Here’s the situation.
I’m watching Be My Valentine, Charlie Brown this evening. Charlie Brown and Sally are working on making a homemade Valentine card for Sally to give to her Sweet Baboo, and then…
ABC breaks into Be My Valentine with a breaking news bulletin.
The anchor, someone I have never seen before, says something like this, “We have breaking news, and we want to caution parents that this news may be disturbing for the children watching Charlie Brown this evening.”
And then the anchor announces that Whitney Houston has died in Los Angeles, aged 48.
First, at the risk of sounding insensitive, by what standard is Whitney Houston important enough to warrant an interruption of regular programming on an American television network?
Second, even if she is important enough to interrupt regular programming, is a breaking news bulletin announcing her death during a children’s program at all justified?
What’s the thought process here? ABC knew they had children in their audience, their own anchor stated that up front. In no way, shape, or form does Whitney Houston justify potentially traumatizing children.
This news bulletin could have waited until 9 o’clock. For that matter, it could have waited for the 11 o’clock news. Whitney Houston is not that important.
I’m appalled at the lack of judgment that ABC showed in interrupting Be My Valentine, Charlie Brown this evening. There was no benefit to the interruption. ABC made a bad call.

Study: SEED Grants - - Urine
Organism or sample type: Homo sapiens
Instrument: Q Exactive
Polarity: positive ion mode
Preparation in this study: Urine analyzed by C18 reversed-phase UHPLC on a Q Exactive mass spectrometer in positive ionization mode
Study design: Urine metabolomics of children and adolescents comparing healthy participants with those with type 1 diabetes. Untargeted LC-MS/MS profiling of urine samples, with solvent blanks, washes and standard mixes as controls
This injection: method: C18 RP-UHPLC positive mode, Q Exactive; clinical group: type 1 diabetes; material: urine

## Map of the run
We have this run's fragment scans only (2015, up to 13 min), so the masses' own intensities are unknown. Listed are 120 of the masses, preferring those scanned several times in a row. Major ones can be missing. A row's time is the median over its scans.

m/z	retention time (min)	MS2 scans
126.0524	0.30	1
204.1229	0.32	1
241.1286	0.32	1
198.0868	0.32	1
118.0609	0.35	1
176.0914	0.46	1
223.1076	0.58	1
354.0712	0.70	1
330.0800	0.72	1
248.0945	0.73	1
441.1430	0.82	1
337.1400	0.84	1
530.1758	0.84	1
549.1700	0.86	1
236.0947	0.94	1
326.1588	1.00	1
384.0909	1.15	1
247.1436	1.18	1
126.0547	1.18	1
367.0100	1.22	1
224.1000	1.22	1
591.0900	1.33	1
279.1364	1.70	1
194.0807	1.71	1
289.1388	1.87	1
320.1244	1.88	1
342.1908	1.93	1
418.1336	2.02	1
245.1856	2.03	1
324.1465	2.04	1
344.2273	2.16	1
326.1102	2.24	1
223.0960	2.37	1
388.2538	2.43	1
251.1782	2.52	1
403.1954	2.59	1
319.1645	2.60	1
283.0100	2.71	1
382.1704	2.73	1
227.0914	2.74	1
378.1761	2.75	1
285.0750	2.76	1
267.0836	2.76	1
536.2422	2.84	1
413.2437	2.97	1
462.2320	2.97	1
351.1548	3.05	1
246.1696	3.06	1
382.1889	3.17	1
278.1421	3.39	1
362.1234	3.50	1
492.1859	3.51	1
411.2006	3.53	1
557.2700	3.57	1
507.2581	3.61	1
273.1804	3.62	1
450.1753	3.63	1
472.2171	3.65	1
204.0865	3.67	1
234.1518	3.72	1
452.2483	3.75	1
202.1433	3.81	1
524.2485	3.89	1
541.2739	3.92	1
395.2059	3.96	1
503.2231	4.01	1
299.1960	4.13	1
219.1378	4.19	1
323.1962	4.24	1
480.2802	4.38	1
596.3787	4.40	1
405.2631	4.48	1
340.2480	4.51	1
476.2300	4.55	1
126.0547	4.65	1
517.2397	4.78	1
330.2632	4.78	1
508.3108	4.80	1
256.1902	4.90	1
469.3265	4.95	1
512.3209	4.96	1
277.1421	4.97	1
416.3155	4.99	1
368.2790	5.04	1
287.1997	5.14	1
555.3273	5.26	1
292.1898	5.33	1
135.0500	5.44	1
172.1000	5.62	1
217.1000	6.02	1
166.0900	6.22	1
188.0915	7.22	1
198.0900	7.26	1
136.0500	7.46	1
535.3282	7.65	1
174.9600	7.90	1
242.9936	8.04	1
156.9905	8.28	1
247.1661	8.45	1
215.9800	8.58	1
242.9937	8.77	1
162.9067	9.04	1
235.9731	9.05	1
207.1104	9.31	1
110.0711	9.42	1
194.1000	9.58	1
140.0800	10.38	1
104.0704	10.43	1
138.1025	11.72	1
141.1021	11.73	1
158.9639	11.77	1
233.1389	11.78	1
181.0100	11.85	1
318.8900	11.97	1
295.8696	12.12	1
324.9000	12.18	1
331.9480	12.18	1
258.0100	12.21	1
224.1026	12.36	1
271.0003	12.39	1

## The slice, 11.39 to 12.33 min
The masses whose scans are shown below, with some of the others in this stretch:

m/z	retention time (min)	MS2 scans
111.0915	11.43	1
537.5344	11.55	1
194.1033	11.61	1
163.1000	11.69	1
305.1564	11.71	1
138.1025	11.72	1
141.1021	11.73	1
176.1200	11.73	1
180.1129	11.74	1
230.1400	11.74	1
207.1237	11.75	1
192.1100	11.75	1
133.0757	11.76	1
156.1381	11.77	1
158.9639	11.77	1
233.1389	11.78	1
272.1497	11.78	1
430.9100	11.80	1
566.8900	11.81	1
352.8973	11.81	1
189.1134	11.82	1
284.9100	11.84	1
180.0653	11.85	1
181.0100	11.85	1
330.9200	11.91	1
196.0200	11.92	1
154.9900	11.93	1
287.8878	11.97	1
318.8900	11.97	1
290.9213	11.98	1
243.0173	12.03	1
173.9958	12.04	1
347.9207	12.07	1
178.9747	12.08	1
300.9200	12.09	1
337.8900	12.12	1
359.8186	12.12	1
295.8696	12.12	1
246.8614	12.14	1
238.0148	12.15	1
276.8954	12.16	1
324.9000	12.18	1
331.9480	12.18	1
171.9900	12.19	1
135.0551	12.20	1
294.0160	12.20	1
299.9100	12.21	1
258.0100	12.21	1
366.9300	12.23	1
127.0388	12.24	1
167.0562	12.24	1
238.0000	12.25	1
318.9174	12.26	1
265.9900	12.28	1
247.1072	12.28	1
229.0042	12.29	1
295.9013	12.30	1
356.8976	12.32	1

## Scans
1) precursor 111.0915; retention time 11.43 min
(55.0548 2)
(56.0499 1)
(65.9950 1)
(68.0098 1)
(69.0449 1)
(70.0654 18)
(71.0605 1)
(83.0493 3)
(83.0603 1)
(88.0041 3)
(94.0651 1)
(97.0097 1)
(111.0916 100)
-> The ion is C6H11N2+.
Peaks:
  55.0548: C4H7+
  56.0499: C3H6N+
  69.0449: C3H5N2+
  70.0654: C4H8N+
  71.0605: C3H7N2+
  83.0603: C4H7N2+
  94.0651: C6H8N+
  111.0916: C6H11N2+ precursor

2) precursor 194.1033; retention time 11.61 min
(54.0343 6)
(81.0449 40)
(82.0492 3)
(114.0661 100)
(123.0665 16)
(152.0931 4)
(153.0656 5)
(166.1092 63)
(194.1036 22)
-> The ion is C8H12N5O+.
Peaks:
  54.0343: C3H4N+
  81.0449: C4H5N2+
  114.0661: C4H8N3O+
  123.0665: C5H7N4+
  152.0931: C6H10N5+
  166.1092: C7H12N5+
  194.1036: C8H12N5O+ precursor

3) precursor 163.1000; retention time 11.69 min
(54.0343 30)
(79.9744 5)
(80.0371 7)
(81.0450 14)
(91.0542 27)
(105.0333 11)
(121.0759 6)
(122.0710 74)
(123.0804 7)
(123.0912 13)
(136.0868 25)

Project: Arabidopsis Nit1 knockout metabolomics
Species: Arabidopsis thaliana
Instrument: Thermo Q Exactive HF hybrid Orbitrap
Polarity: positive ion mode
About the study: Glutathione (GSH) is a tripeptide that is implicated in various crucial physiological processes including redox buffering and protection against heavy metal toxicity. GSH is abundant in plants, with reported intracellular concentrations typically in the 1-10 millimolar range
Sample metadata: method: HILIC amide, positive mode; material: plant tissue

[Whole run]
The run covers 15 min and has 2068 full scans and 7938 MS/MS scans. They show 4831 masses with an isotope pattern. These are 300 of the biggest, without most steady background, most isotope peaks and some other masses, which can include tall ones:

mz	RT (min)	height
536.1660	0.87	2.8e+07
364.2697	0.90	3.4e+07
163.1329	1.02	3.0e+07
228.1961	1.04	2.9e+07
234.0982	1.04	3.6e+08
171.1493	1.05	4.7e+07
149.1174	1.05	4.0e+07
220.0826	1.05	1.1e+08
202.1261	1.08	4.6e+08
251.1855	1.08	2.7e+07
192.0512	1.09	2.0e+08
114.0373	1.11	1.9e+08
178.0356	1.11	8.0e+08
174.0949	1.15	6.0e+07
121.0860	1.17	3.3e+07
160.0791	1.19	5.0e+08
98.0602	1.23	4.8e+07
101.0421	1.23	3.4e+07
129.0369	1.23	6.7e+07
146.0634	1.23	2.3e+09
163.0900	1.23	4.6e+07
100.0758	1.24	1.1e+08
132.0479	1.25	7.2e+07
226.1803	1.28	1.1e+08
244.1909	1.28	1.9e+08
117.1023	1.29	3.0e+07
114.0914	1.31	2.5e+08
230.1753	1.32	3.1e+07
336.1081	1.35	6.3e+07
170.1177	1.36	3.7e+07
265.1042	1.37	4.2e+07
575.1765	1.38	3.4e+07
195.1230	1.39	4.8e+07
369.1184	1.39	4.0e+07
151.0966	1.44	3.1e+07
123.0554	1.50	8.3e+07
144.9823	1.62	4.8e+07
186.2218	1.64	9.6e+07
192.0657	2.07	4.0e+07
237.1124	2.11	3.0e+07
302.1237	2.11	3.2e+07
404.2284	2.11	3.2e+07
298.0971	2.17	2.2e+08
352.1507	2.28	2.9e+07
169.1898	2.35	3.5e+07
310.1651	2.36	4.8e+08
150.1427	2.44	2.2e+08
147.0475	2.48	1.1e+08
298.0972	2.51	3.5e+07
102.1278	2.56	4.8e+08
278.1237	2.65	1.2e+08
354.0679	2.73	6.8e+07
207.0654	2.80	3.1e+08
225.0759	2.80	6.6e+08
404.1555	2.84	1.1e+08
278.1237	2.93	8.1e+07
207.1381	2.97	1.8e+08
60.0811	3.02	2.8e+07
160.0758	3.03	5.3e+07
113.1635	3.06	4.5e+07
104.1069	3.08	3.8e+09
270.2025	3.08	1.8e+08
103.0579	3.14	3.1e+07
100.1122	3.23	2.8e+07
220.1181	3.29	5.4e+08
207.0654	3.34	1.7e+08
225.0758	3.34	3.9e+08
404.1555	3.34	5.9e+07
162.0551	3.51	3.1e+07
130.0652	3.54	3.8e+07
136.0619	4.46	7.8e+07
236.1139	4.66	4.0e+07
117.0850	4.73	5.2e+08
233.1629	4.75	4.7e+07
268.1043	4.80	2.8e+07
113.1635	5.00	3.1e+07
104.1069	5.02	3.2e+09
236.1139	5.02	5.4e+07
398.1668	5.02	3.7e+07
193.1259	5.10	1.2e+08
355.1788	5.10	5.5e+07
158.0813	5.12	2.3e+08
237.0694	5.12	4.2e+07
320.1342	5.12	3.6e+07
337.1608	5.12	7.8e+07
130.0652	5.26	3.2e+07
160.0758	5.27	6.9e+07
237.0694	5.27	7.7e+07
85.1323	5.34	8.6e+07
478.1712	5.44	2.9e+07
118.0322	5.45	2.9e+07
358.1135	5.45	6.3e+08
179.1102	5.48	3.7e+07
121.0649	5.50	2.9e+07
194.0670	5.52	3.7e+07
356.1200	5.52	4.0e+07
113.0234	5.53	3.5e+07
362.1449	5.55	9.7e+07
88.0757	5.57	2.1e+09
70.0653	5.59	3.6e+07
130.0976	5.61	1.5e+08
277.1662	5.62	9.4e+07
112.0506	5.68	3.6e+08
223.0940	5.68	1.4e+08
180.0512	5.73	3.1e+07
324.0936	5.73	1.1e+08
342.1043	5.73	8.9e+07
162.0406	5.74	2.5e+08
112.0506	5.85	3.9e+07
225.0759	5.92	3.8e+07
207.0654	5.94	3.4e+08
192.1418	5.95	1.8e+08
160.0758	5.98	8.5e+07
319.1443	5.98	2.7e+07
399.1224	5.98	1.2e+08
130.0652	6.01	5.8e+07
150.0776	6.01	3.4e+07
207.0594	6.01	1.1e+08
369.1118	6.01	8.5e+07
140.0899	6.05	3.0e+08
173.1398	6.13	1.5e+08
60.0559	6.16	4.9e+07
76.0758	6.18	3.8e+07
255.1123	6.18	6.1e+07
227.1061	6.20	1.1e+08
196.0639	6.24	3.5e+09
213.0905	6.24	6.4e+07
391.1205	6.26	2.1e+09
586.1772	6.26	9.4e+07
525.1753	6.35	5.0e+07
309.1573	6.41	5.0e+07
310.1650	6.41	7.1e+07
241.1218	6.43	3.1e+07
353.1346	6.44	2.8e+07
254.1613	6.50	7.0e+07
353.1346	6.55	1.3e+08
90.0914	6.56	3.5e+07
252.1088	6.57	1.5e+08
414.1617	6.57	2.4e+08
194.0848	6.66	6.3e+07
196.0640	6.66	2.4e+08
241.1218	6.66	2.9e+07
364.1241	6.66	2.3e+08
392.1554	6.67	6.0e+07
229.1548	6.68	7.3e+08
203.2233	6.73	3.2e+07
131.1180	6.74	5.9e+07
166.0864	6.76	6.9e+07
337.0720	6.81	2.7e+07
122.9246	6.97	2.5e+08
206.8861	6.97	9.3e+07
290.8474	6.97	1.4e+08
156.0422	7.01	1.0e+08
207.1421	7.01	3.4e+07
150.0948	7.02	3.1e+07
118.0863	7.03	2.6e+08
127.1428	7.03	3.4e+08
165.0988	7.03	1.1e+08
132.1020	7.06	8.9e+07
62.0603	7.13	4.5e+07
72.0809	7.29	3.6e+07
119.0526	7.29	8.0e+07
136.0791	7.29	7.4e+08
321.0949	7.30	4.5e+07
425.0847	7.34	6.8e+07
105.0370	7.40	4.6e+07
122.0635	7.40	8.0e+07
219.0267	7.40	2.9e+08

With that off my chest, as for tonight’s Charlie Brown specials are concerned, they were both soul-crushing affairs. Charlie Brown receives a used valentine, Charlie Brown can’t work up the courage to talk to the Little Red-Haired Girl, Linus is thwarted in his pursuit of his own crush, Sally’s hopes for her Sweet Baboo are crushed.
I have a copy of one of the strips adapted for tonight’s second special, A Charlie Brown Valentine, hanging on my cubicle wall at the office. It’s a strip from May 1998, specifically the 25th, the very day that I was struck by a drunk driver. It’s also the only time the Little Red-Haired Girl actually appears on panel in Peanuts. The comic strip is better; in the special, Snoopy and she dance while Charlie Brown is falling apart, while in the comic strip Charlie Brown is actually quite mature, and Snoopy and the Little Red-Haired Girl are, per Snoopy’s thought balloon, Jay Gatsby and Daisy Buchanan.
Suffice it to say, that strip has great personal meaning for me.